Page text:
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Mednarodni projekti vir: SICRIS

AIM - Aedes Invasive Mosquitoes

Raziskovalci (1)
št. Evidenčna št. Ime in priimek Razisk. področje Vloga Obdobje Štev. publikacijŠtev. publikacij
1.  32682  dr. Katja Adam  Biologija  Vodja  2018 - 2022  107 
Organizacije (1)
št. Evidenčna št. Razisk. organizacija Kraj Matična številka Štev. publikacijŠtev. publikacij
1.  2790  Univerza na Primorskem, Fakulteta za matematiko, naravoslovje in informacijske tehnologije  Koper  1810014009  17.909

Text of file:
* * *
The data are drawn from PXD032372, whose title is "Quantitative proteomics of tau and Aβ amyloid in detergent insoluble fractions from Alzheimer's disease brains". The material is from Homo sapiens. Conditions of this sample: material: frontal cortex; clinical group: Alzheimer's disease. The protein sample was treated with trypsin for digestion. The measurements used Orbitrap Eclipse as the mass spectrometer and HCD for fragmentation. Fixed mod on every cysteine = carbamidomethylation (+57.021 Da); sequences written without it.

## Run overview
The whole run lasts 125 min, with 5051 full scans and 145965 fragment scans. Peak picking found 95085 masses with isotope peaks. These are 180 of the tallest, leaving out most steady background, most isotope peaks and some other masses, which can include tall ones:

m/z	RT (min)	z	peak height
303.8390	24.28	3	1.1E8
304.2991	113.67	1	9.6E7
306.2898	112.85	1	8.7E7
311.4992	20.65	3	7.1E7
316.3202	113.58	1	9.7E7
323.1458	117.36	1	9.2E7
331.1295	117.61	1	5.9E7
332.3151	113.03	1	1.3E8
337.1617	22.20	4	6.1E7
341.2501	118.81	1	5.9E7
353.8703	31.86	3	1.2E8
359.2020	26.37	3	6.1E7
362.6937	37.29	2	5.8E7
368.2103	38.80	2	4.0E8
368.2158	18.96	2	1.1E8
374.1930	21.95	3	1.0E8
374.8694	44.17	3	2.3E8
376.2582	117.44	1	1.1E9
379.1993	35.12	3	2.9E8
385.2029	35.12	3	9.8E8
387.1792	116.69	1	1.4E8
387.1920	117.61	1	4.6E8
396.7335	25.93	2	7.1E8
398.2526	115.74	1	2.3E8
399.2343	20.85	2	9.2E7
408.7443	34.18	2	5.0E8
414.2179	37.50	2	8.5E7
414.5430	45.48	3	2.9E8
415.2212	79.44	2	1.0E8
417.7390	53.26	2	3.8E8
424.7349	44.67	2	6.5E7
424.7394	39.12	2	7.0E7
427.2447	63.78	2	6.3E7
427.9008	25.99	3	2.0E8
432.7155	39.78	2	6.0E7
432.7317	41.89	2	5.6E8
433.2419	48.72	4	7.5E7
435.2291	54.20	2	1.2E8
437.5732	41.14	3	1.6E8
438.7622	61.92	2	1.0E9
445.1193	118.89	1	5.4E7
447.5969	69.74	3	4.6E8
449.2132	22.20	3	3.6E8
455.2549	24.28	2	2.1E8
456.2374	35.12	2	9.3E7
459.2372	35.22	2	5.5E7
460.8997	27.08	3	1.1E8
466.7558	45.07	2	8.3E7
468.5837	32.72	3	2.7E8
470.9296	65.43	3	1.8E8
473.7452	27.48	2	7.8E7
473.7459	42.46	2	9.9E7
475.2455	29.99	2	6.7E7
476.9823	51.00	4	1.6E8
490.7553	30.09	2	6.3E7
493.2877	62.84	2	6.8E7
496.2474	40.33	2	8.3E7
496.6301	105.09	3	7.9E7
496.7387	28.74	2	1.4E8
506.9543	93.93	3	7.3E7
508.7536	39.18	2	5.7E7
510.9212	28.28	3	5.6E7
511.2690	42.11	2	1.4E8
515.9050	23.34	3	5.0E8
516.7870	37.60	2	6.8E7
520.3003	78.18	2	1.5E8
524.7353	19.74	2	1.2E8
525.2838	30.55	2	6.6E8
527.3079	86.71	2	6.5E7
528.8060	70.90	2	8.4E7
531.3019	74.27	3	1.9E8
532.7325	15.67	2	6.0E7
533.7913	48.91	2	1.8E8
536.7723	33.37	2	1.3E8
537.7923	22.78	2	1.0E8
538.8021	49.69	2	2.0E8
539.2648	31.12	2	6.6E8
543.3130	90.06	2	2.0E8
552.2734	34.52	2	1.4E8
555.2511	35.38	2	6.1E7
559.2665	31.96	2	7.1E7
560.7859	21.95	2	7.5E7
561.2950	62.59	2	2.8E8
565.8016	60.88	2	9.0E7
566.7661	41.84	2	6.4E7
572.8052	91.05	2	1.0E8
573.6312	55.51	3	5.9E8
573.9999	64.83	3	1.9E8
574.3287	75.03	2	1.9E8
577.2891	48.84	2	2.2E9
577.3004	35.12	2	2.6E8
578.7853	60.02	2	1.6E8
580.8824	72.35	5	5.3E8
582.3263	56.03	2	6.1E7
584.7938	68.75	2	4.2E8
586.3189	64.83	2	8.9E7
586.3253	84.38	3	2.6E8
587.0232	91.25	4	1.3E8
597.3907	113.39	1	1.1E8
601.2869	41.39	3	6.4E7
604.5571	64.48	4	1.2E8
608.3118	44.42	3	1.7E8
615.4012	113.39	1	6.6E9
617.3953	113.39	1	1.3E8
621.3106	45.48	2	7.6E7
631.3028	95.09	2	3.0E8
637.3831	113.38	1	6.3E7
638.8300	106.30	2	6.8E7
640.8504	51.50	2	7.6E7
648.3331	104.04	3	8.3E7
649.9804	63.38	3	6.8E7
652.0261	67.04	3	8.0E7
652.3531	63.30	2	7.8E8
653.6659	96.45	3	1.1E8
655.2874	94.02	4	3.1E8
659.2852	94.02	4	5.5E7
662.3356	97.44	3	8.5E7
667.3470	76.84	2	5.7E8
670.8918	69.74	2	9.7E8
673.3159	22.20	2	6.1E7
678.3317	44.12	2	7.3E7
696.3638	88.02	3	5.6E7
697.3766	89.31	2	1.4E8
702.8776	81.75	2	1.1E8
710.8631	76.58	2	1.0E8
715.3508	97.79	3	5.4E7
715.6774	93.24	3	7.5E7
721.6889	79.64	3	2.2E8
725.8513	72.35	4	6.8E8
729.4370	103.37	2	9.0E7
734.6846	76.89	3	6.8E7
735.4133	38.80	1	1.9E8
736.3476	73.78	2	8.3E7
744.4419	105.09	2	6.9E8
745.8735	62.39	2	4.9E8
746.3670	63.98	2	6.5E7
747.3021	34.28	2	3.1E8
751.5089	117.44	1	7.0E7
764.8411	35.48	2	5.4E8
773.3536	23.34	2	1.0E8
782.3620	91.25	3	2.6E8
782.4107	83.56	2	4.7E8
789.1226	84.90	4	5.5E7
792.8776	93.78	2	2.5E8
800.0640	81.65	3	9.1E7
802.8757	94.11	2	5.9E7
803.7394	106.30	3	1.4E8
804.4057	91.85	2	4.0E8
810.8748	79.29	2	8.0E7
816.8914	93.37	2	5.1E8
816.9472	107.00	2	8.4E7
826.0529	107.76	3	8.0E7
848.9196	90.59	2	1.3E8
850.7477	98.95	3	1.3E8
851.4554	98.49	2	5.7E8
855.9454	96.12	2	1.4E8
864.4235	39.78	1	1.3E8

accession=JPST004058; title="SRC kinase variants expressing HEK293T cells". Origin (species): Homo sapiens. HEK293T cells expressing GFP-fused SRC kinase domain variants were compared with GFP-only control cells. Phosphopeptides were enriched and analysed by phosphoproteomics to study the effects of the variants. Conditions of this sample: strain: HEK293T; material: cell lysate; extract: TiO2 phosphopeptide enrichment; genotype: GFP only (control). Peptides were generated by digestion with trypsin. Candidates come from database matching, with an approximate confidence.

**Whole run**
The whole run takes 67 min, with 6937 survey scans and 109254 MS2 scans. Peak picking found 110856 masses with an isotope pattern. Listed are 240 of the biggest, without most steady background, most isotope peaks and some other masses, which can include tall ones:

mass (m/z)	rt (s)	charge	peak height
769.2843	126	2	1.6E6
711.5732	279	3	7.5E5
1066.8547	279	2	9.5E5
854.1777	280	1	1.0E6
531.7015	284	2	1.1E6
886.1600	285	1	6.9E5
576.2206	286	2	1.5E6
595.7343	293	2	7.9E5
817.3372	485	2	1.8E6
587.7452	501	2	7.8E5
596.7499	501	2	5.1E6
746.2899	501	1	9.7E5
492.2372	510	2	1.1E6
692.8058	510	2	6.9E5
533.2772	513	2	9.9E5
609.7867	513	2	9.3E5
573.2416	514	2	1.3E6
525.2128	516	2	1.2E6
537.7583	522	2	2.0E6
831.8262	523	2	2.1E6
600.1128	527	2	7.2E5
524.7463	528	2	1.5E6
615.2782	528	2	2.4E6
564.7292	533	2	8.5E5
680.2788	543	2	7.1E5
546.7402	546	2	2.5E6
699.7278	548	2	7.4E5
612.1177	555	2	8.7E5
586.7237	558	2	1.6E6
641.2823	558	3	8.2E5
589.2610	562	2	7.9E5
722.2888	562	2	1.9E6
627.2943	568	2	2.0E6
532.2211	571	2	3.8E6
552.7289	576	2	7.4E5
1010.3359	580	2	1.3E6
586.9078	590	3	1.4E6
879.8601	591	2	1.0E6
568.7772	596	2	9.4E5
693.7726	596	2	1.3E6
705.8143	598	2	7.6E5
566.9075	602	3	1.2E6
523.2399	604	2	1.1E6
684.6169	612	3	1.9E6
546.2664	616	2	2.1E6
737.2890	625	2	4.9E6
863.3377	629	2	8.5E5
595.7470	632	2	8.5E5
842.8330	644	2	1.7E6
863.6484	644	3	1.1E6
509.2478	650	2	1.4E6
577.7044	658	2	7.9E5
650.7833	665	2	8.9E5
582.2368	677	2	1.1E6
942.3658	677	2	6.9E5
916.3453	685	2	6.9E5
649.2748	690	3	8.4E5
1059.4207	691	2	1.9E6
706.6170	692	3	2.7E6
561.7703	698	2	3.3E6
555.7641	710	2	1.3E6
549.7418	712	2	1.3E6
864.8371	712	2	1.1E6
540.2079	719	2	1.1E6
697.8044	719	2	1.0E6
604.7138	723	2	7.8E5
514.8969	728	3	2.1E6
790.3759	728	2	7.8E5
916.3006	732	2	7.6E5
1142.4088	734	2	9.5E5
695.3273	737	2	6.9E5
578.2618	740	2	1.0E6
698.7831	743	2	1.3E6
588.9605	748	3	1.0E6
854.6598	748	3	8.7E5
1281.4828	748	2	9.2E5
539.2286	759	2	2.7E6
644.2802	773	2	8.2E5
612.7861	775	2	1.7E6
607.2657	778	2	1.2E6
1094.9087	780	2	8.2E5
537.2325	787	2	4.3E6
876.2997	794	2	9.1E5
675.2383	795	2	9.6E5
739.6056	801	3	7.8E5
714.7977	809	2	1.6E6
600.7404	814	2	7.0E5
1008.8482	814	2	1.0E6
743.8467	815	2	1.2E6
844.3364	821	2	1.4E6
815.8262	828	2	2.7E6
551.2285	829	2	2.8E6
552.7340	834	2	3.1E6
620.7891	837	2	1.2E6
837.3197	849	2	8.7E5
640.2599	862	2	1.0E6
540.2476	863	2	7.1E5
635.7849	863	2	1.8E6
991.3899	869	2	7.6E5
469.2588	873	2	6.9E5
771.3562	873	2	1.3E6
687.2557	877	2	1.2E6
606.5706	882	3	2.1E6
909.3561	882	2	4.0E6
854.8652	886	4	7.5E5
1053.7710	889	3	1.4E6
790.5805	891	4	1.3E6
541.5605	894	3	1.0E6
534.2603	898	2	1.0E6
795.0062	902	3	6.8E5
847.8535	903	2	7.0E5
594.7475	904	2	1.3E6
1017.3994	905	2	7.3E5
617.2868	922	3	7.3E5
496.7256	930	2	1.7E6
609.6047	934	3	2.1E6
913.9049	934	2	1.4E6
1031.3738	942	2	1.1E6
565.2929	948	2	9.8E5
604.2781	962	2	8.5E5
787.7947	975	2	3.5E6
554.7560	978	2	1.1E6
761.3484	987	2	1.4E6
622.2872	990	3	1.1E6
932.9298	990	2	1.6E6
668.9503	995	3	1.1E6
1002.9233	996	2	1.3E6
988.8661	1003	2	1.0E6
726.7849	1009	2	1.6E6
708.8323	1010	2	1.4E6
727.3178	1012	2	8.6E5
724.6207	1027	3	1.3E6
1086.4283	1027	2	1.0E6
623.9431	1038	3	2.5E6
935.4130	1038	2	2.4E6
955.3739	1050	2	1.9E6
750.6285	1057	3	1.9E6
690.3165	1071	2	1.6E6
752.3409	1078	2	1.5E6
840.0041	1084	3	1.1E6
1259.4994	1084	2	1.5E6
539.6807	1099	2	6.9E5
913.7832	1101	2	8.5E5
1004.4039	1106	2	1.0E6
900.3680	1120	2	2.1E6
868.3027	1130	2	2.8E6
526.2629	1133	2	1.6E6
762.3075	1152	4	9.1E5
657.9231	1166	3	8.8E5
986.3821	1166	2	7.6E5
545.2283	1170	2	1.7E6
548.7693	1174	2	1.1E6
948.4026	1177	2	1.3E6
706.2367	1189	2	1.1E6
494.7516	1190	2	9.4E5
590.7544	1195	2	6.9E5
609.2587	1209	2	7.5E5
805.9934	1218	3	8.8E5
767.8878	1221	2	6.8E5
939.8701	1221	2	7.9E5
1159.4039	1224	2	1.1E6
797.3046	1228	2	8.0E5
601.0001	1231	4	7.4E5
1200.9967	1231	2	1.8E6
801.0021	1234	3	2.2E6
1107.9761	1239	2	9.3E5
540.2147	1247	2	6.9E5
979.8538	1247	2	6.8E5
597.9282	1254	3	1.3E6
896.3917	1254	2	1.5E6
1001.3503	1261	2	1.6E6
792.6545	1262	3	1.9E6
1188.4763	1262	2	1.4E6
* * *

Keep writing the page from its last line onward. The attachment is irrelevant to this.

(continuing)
In tropical areas, Aedes mosquitos cause more than 100 million symptomatic cases/year of viral diseases, such as dengue, yellow fever, chikungunya and Zika, and thousands of deaths. With increasing trade and travel, several Aedes species have been introduced into Europe and are now spreading spectacularly rapidly becoming a widespread significant public health risk which needs to be effectively addressed, as testified by recent cases of autochthonous chikungunya and dengue transmission. Transboundary risks require effective surveillance, risk assessment, and vector control, with efficient dissemination of information and guidance to stakeholders, requiring collaboration between the normative, research, public health, commercial and civil society sectors at international, national and local scales. This is not happening. Despite the range of institutional guidelines available, current mitigation activities are largely uncoordinated, and implemented piecemeal nationally or locally, reducing cost-effectiveness and impact. AIM Cost Action will build a gender, age and geographically balanced network from critical stakeholder sectors. The Action will assess and review current surveillance, control and analysis practices, develop best practice guidelines and protocols ensuring consistency across Europe. It will facilitate development of new tools and identify priority research topics. Recommendations to standardise and streamline entomological and spatial analysis will promote enhanced risk assessments needed for reliable targeting and planning. Critical elements maximising impact will be involvement of civil society and citizen scientists, as well as collaborative dissemination ensuring that technical outputs and guidelines are customised at different geographical scales for each operational stakeholder group. Lessons learned will be transferrable to other emerging vector borne diseases worldwide.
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